As magnetic resonance imaging technology continues to advance year after year, so does MRI’s ability to accurately detect pancreatic cysts, according to a new study published in the April issue of Clinical Gastroenterology and Hepatology (doi: 10.1016/j.cgh.2015.08.038).
“To our knowledge, this is the first study to analyze the relationship between the technical improvements in imaging techniques (specifically, MRI) and the presence of incidentally found PCLs [pancreatic cystic lesions],” said the study authors, led by Dr. Michael B. Wallace of the Mayo Clinic in Jacksonville, Fla.
Dr. Wallace and his coinvestigators launched this retrospective descriptive study selecting the first 50 consecutive abdominal MRI patients at the Jacksonville Mayo Clinic during January and February of each year from 2005 through 2014, for a total of 500 cases who met inclusion criteria included in the study. Patients were excluded if they had preexisting symptomatic or asymptomatic pancreatitis, either acute or chronic, pancreatic masses, pancreatic cysts, pancreatic surgery, pancreatic symptoms, or any pancreas-related indications found by MRI.
The clinic underwent periodic MRI updates over the course of the 10-year study, along with requisite software updates to “take advantage of the new hardware technology,” the study explains. Major hardware improvements, provided by Siemens Medical Solutions USA, were Symphony/Sonata, Espree/Avanto, and Aera/Skyra, while software updates corresponding to each hardware update were VA, VB, and VD, respectively.
SOURCE: AMERICAN GASTROENTEROLOGICAL ASSOCIATION
Furthermore, each software update had other, smaller upgrades, leading to a total of 20 combinations of MRI hardware and software on which MRIs were performed over the 10 years. Every MRI taken included “an axial and a coronal T2-weighted single-shot (HASTE) pulse sequence [with] TR 1400-1500 ms, TE 82-99 ms, and slice thickness 5-7 mm (gap, 0.5-0.7 mm).” Each MRI was analyzed by a pancreatic MRI specialist to find incidental cysts.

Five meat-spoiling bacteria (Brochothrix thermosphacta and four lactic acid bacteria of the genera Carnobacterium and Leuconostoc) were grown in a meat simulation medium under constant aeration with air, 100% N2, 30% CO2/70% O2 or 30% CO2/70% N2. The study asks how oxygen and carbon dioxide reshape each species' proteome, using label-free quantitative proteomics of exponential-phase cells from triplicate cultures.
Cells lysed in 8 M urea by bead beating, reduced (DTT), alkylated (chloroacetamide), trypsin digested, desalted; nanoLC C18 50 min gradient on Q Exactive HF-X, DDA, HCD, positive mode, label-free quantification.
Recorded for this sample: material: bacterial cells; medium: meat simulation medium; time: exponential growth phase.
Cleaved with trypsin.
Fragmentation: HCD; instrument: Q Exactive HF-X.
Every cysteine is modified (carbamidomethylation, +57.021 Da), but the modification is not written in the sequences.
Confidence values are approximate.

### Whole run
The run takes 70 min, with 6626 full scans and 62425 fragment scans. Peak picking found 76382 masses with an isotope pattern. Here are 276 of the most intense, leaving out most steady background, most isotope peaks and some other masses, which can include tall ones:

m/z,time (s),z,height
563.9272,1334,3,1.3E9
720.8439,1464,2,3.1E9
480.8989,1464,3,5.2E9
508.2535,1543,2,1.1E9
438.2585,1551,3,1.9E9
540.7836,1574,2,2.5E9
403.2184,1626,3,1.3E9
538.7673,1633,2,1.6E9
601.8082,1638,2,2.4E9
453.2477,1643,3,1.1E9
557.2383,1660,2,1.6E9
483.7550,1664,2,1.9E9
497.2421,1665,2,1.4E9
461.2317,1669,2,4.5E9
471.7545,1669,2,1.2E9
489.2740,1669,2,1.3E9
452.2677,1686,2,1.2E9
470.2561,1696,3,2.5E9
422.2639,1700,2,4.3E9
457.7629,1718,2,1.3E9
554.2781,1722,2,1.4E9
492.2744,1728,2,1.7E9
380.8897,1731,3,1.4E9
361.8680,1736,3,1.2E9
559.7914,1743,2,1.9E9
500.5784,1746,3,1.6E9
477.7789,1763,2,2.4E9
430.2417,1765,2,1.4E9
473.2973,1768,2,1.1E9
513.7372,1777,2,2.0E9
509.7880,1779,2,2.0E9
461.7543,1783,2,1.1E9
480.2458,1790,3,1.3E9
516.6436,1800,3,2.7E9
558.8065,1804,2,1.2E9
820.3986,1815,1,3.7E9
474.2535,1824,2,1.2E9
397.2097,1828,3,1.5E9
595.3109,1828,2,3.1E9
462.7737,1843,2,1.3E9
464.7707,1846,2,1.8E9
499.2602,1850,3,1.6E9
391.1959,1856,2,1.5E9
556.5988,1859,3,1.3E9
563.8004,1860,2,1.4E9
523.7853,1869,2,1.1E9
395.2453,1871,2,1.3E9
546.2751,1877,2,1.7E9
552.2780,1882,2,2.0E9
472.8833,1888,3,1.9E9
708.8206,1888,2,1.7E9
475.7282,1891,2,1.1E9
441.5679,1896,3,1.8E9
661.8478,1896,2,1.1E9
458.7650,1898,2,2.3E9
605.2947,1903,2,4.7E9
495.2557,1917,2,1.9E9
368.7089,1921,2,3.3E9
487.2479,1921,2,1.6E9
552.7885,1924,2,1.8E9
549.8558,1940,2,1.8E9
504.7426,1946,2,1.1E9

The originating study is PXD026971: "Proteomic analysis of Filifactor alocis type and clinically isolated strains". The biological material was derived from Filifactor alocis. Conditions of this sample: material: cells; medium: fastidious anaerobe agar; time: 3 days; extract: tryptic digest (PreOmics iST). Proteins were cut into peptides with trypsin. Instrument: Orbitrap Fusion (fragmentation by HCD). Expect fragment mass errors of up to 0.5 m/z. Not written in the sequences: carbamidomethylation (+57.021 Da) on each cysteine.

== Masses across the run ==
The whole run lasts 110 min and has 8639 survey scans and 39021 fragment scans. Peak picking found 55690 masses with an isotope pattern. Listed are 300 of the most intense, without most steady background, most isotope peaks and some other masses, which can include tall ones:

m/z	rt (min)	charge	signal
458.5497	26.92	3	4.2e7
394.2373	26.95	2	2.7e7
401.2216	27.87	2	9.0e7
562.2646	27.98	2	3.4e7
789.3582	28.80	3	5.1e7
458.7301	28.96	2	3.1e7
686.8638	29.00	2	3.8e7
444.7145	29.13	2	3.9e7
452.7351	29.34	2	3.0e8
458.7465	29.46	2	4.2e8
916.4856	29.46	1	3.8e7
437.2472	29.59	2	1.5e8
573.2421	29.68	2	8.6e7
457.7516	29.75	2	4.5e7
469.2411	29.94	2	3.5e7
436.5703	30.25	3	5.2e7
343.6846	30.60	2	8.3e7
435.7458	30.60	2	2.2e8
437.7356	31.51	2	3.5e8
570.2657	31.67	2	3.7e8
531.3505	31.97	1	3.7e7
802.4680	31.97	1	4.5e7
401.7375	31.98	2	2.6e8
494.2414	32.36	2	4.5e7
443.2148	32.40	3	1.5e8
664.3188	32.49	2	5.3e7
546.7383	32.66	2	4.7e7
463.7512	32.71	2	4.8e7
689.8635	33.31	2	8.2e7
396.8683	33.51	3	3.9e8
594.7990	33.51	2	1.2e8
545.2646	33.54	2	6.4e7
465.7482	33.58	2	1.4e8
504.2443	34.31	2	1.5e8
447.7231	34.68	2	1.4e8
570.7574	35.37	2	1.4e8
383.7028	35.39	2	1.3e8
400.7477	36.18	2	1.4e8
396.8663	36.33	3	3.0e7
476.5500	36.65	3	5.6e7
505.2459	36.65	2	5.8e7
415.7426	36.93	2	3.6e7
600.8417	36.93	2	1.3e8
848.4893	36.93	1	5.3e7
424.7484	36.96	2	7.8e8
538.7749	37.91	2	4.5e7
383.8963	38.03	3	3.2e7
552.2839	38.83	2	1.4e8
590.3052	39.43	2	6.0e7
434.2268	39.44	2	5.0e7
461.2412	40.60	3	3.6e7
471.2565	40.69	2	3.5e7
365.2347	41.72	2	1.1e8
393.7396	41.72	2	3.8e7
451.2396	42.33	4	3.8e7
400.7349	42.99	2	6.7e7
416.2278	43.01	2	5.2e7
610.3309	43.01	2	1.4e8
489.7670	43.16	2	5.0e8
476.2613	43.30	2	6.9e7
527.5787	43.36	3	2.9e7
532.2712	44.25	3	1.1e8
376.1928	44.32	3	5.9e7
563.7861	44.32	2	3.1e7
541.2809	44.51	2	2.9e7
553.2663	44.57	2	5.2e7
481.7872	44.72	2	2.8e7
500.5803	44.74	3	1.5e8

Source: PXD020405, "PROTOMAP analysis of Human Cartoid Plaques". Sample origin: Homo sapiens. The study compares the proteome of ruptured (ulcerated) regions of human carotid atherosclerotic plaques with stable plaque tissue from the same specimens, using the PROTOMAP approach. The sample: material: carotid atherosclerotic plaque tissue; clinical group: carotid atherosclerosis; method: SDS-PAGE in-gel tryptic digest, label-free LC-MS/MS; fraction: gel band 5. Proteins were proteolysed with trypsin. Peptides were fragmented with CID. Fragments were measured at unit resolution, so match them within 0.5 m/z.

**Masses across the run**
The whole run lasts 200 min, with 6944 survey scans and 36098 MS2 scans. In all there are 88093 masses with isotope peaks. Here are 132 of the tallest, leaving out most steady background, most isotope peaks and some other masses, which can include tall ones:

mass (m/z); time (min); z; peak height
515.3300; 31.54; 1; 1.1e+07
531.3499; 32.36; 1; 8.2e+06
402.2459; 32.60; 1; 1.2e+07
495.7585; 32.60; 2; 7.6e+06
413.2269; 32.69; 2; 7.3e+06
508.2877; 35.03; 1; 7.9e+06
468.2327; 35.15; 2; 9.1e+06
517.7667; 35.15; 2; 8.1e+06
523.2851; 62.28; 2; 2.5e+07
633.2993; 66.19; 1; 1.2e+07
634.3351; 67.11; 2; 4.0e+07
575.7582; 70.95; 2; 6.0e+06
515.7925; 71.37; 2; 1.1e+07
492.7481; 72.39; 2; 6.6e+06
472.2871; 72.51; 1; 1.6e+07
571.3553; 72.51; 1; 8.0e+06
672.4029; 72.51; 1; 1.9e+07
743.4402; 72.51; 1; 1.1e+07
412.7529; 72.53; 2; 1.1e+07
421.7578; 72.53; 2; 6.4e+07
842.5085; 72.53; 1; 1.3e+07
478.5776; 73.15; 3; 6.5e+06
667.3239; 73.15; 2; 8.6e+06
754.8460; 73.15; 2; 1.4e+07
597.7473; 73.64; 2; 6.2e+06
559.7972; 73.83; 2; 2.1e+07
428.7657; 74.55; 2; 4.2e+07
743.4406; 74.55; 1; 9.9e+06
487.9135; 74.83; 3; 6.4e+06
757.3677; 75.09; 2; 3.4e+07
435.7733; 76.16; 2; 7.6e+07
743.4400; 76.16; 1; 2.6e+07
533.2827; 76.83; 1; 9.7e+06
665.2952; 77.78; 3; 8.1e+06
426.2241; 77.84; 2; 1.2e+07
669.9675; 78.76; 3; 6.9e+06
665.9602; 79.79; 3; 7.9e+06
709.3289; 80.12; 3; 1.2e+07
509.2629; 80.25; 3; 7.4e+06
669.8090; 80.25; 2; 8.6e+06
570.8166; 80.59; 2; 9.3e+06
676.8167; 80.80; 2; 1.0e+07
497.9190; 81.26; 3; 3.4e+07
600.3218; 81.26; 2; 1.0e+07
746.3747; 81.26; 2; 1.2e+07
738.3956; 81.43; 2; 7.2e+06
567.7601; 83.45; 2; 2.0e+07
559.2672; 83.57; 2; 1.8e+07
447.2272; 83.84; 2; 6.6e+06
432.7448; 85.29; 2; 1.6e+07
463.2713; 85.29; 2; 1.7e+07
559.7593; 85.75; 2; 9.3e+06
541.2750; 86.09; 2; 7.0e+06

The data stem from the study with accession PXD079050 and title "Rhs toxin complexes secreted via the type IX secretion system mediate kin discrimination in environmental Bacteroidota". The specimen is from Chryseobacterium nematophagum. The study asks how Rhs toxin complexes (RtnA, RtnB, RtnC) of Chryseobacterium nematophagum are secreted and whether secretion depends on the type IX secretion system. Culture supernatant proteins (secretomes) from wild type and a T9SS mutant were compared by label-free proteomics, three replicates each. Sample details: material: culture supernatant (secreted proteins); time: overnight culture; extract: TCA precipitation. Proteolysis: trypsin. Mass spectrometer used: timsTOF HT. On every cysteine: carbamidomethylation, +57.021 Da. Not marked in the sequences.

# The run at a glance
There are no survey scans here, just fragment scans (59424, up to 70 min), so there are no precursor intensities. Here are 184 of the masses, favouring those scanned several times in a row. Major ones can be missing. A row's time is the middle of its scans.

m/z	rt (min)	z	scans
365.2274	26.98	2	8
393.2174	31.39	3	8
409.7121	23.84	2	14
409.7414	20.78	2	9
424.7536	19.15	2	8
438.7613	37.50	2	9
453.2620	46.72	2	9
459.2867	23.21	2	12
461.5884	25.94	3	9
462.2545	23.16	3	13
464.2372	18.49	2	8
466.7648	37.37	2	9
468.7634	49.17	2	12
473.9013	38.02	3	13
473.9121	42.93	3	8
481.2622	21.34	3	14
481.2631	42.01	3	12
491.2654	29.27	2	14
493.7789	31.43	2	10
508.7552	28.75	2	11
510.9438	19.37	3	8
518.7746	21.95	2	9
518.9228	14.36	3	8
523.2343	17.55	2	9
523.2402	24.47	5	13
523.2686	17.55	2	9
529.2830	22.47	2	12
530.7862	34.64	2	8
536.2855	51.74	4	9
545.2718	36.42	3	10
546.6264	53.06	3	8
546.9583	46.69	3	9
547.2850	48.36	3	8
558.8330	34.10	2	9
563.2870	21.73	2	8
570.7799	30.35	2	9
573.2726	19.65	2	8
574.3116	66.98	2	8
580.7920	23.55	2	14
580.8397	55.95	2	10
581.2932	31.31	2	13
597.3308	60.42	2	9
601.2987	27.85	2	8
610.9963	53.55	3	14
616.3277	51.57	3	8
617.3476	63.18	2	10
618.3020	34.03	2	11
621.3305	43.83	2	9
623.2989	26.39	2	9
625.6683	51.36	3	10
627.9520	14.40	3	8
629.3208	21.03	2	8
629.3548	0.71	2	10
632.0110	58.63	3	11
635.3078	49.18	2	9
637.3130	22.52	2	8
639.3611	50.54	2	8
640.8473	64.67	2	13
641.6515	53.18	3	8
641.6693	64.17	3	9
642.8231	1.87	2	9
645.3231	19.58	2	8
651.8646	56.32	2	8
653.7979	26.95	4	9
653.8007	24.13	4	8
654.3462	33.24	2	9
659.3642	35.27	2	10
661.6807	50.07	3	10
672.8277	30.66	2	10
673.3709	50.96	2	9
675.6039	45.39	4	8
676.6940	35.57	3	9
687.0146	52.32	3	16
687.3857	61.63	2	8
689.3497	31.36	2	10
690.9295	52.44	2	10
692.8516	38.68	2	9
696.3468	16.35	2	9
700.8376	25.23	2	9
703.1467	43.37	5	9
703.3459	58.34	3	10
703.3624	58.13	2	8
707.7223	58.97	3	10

The number of patients found with pancreatic cysts increased incrementally from 2005 to 2014, with 2010 being the year with the highest number. A total of 208 subjects (41.6%) were found to have incidental cysts, but only 44 of these cases were discovered in the original MRI. The presence of cysts was associated with older age in patients who had them; only 20% of all subjects under 50 years of age had cysts, compared to 32.4% of those between 50 and 60 years, 54.9% of those between 60 and 70 years, and 61.5% of those over the age of 70 years (P less than .01).
Additionally, 56.4% of all subjects with diabetes (P less than .01), 59.0% of subjects with nonmelanoma skin cancer (P less than .03), and 58.1% of those with hepatocarcinoma (P less than .02) were also found to have cysts. Most striking, however, is that newer hardware and software permutations were able to detect cysts in 56.3% (Skyra) of patients who had them, compared with only 30.3% (Symphony) of patients who underwent MRI on older technology.
“The variable field strength” (1.5 T vs. 3 T) was not significantly related to the presence of PCLs,” Dr. Wallace and his coauthors concluded. “We believe this may be secondary to the lack of power of the analysis, because only 6% of the examinations were 3-T studies. Therefore, we speculate that this relationship may be confirmed if the number of 3-T studies increased.”
Males and females each made up roughly 50% of the study population, with a median age of 60 years and 85% being white. Additionally, 4% of subjects had a family history of pancreatic cancer, 12% had a personal history of solid organ transplant, and 53% had a personal history of smoking.
This study was funded by the Mayo Clinic. Dr. Wallace disclosed that he has received grant funding from Olympus, Boston Scientific, and Cosmo Pharmaceuticals, and travel support from Olympus. No other authors reported any financial disclosures.